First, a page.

Those numbers are pretty typical: “Around half of adults in Europe and North America have experienced at least one ACE with estimates suggesting around a quarter have suffered multiple ACEs,” the authors write.
Using statistical analysis techniques, the team discovered what they had hypothesized to be true: exposure to ACEs, and especially four or more ACEs, dramatically increases the number of worrisome pandemic behaviors.
“Lower trust in NHS COVID-19 information tripled between those with no ACEs and those with four or more and feeling unfairly restricted by government more than doubled,” the paper explains.
“Such increases are consistent with other findings here that individuals with four or more ACEs were two times more likely to break restrictions at least occasionally compared with those with no ACEs when controlling for relationships with sociodemographic factors and history of COVID-19 infection or chronic disease.”
While the results are an important addition in the fight against COVID-19, there were a few limitations to the study that are important to note.
As is typical for telephone interviews, the study only had around a 36 percent response rate, and “we do not have any measures of whether responses would have differed in those refusing to participate or not answering calls,” the authors note.
The survey also relied entirely on self-reported ACE memories and pandemic behaviors – respondents “may have either exaggerated, forgotten or chosen not to disclose childhood adversities or compliance with COVID-19 restrictions.”
Women were overrepresented in the sample, while people from ethnic minority backgrounds were underrepresented. And, lest we forget: Correlation Is Not Causation – or in other words, the team showed that ACEs and COVID non-compliance were related somehow, but they did not show that one causes the other.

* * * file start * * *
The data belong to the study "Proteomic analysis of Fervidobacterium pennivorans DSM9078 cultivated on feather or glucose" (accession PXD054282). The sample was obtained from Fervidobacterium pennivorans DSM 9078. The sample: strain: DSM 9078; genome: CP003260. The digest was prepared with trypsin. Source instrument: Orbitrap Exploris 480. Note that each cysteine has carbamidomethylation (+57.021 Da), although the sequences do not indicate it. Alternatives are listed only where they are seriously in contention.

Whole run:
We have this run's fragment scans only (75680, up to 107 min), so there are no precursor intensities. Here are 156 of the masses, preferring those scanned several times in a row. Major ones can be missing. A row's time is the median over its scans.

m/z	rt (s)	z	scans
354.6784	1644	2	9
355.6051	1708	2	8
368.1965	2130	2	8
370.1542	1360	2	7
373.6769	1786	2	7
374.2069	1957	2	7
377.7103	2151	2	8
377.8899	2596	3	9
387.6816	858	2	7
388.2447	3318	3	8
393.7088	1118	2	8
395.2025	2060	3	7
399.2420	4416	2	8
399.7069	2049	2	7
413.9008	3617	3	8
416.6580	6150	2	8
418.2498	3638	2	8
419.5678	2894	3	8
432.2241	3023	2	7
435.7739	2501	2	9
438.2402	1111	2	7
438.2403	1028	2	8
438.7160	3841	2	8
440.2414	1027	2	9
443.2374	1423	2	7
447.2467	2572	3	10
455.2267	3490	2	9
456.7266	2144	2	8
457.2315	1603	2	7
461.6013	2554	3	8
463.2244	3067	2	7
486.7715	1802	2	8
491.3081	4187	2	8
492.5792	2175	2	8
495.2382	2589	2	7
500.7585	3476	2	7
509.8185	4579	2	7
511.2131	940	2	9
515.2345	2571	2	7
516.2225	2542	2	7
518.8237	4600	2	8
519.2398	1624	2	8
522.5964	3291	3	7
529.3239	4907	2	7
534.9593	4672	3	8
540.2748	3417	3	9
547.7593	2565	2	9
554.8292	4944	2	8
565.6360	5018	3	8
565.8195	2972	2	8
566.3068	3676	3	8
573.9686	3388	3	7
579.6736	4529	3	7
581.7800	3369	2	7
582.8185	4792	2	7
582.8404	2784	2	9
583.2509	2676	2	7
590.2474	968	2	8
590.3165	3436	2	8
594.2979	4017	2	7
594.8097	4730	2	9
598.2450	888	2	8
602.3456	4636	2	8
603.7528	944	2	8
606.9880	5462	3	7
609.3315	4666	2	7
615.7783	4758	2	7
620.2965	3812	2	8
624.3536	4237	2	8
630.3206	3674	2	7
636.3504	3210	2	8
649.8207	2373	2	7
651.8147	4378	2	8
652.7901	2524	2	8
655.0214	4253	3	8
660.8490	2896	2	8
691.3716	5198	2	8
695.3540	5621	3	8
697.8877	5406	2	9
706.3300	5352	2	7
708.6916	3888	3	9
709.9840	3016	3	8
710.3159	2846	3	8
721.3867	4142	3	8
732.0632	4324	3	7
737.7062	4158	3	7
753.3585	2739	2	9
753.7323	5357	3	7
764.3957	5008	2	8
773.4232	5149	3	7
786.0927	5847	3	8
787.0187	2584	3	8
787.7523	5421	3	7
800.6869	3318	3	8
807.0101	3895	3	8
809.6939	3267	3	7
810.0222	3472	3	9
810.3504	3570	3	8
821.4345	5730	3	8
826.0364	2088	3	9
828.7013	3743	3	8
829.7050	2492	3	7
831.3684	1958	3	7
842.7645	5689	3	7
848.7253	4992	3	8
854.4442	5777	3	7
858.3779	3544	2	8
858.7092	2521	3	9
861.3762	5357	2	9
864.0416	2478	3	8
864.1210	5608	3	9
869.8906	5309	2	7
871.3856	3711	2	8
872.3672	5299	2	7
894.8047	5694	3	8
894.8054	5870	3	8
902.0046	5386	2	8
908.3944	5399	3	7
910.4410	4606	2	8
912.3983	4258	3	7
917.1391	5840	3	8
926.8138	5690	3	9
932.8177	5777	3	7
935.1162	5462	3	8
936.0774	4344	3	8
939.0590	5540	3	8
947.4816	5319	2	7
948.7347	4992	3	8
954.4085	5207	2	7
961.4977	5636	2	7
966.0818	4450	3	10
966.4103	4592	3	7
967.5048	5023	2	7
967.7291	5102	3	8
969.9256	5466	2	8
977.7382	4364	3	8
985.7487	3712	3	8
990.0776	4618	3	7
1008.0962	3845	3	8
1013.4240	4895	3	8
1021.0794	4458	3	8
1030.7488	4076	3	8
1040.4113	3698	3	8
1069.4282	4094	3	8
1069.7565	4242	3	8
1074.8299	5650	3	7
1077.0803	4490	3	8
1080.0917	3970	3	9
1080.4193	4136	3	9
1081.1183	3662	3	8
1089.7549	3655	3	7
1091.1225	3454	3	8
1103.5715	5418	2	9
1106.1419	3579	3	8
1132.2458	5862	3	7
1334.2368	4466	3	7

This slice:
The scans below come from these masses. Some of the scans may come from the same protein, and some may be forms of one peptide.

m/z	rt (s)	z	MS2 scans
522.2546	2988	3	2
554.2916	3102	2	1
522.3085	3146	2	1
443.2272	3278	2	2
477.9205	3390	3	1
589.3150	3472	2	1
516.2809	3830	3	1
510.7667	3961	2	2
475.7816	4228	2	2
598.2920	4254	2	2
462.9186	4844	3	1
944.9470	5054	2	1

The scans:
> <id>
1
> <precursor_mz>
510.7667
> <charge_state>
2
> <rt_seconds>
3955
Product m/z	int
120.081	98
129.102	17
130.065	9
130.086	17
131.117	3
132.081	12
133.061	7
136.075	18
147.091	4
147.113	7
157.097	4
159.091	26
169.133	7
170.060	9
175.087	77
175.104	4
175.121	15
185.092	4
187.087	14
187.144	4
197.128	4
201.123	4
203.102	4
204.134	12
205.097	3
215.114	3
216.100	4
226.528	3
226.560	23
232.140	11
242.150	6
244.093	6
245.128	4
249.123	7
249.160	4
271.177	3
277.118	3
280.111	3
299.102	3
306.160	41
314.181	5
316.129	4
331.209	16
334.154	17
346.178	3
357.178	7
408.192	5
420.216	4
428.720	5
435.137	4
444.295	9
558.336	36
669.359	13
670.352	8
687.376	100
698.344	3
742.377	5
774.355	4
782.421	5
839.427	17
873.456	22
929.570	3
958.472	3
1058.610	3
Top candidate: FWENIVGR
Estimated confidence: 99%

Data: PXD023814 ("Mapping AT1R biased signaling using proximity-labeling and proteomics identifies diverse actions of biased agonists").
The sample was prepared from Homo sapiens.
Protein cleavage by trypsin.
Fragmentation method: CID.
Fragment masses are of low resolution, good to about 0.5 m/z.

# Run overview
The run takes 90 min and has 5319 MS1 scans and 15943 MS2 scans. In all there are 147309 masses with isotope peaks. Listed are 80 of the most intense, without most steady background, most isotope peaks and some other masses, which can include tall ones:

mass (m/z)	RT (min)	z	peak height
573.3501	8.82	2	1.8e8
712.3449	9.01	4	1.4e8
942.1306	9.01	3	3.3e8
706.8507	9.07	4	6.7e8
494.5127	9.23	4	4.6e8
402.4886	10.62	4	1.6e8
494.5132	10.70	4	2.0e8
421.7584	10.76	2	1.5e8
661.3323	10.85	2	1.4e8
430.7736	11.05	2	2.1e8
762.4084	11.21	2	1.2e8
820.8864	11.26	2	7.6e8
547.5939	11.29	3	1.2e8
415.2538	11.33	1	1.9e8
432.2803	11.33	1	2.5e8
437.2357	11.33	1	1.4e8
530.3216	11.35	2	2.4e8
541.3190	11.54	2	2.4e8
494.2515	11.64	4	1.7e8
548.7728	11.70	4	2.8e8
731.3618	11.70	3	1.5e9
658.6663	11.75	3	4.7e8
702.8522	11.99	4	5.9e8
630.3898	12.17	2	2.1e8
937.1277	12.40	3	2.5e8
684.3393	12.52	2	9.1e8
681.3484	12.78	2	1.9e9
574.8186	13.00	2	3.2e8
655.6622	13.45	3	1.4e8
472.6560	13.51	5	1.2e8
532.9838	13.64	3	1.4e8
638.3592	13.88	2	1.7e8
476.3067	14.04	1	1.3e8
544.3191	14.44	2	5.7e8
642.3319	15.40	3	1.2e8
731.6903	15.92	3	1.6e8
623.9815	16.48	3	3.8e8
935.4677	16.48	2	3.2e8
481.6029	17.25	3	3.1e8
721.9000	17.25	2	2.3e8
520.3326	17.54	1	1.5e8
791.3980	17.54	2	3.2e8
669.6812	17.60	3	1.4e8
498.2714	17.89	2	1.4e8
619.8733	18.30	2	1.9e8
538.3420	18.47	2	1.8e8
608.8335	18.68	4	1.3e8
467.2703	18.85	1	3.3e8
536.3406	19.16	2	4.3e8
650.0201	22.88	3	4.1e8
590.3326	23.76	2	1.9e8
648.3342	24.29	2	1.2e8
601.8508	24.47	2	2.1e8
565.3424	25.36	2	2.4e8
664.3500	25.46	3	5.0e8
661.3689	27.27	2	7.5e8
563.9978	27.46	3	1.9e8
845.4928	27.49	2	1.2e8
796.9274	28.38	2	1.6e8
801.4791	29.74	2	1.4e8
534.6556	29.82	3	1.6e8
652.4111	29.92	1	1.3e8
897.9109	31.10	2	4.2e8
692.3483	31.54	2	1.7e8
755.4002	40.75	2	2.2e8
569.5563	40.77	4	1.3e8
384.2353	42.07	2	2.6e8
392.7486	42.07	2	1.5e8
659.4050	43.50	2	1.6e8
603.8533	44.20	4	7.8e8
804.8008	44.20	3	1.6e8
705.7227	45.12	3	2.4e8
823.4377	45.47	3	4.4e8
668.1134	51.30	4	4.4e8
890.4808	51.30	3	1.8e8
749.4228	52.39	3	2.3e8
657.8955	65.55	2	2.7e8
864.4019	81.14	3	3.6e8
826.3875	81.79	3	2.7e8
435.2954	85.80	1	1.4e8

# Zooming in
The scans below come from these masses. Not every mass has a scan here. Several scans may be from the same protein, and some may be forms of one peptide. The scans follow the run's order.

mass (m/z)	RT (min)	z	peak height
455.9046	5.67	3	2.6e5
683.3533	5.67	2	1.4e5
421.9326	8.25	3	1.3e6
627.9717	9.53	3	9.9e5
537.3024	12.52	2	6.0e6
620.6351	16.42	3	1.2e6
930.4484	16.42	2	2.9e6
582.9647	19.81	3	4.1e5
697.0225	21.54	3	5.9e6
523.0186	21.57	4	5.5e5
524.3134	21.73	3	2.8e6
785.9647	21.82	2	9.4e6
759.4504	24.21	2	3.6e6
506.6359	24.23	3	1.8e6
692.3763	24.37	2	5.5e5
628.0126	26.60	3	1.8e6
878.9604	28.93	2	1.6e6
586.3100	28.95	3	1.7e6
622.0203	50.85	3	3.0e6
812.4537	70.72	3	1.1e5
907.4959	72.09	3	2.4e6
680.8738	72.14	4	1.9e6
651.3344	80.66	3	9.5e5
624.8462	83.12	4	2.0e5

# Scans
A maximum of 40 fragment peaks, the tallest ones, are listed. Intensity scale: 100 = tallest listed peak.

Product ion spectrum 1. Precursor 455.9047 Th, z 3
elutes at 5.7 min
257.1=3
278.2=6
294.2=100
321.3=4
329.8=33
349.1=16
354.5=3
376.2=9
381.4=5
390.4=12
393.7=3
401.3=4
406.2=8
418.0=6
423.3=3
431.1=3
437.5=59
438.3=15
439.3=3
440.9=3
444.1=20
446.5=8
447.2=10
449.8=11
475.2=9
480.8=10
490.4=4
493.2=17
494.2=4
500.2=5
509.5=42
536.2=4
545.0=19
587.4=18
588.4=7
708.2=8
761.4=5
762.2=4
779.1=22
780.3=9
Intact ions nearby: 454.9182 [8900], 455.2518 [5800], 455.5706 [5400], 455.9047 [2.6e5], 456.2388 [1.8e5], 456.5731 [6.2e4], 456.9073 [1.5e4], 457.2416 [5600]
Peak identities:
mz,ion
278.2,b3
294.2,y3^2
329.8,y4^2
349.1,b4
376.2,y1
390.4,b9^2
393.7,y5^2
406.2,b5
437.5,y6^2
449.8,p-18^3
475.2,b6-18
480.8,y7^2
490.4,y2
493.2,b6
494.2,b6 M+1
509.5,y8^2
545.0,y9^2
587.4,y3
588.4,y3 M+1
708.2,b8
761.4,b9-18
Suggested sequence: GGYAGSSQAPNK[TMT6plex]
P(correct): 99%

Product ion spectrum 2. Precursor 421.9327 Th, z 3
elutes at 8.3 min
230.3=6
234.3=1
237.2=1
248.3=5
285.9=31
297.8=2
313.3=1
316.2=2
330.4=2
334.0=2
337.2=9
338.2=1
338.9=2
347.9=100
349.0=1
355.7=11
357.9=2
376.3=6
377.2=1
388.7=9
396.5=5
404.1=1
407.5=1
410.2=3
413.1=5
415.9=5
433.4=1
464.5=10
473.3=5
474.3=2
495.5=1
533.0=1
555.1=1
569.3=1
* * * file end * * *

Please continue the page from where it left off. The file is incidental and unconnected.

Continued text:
Nevertheless, the researchers believe that their results have some important implications for public health measures going forward. They point out some good news: mostly, the people surveyed were following and supportive of, COVID-19 restrictions regardless of whether they had experienced ACEs or not.
“Without consideration of how best to engage … individuals [with ACEs], some risk being effectively excluded from population health interventions, remaining at higher risks of infection and posing a potential transmission risk to others,” the authors write.
“Increasing the appeal of public health information and interventions, such as vaccination, to those who have experienced ACEs should be considered in health protection responses.”
“Longer term, however, achieving better compliance with pandemic and other public health advice is another reason to invest in safe and secure childhoods for all children which are free from ACEs and rich in sources of resilience,” they conclude.
“Such measures appear likely not only to reduce health-harming behaviours and ill health across the life-course but may also reduce the spread of COVID-19 or other infectious threats to public health that may materialise in subsequent decades.”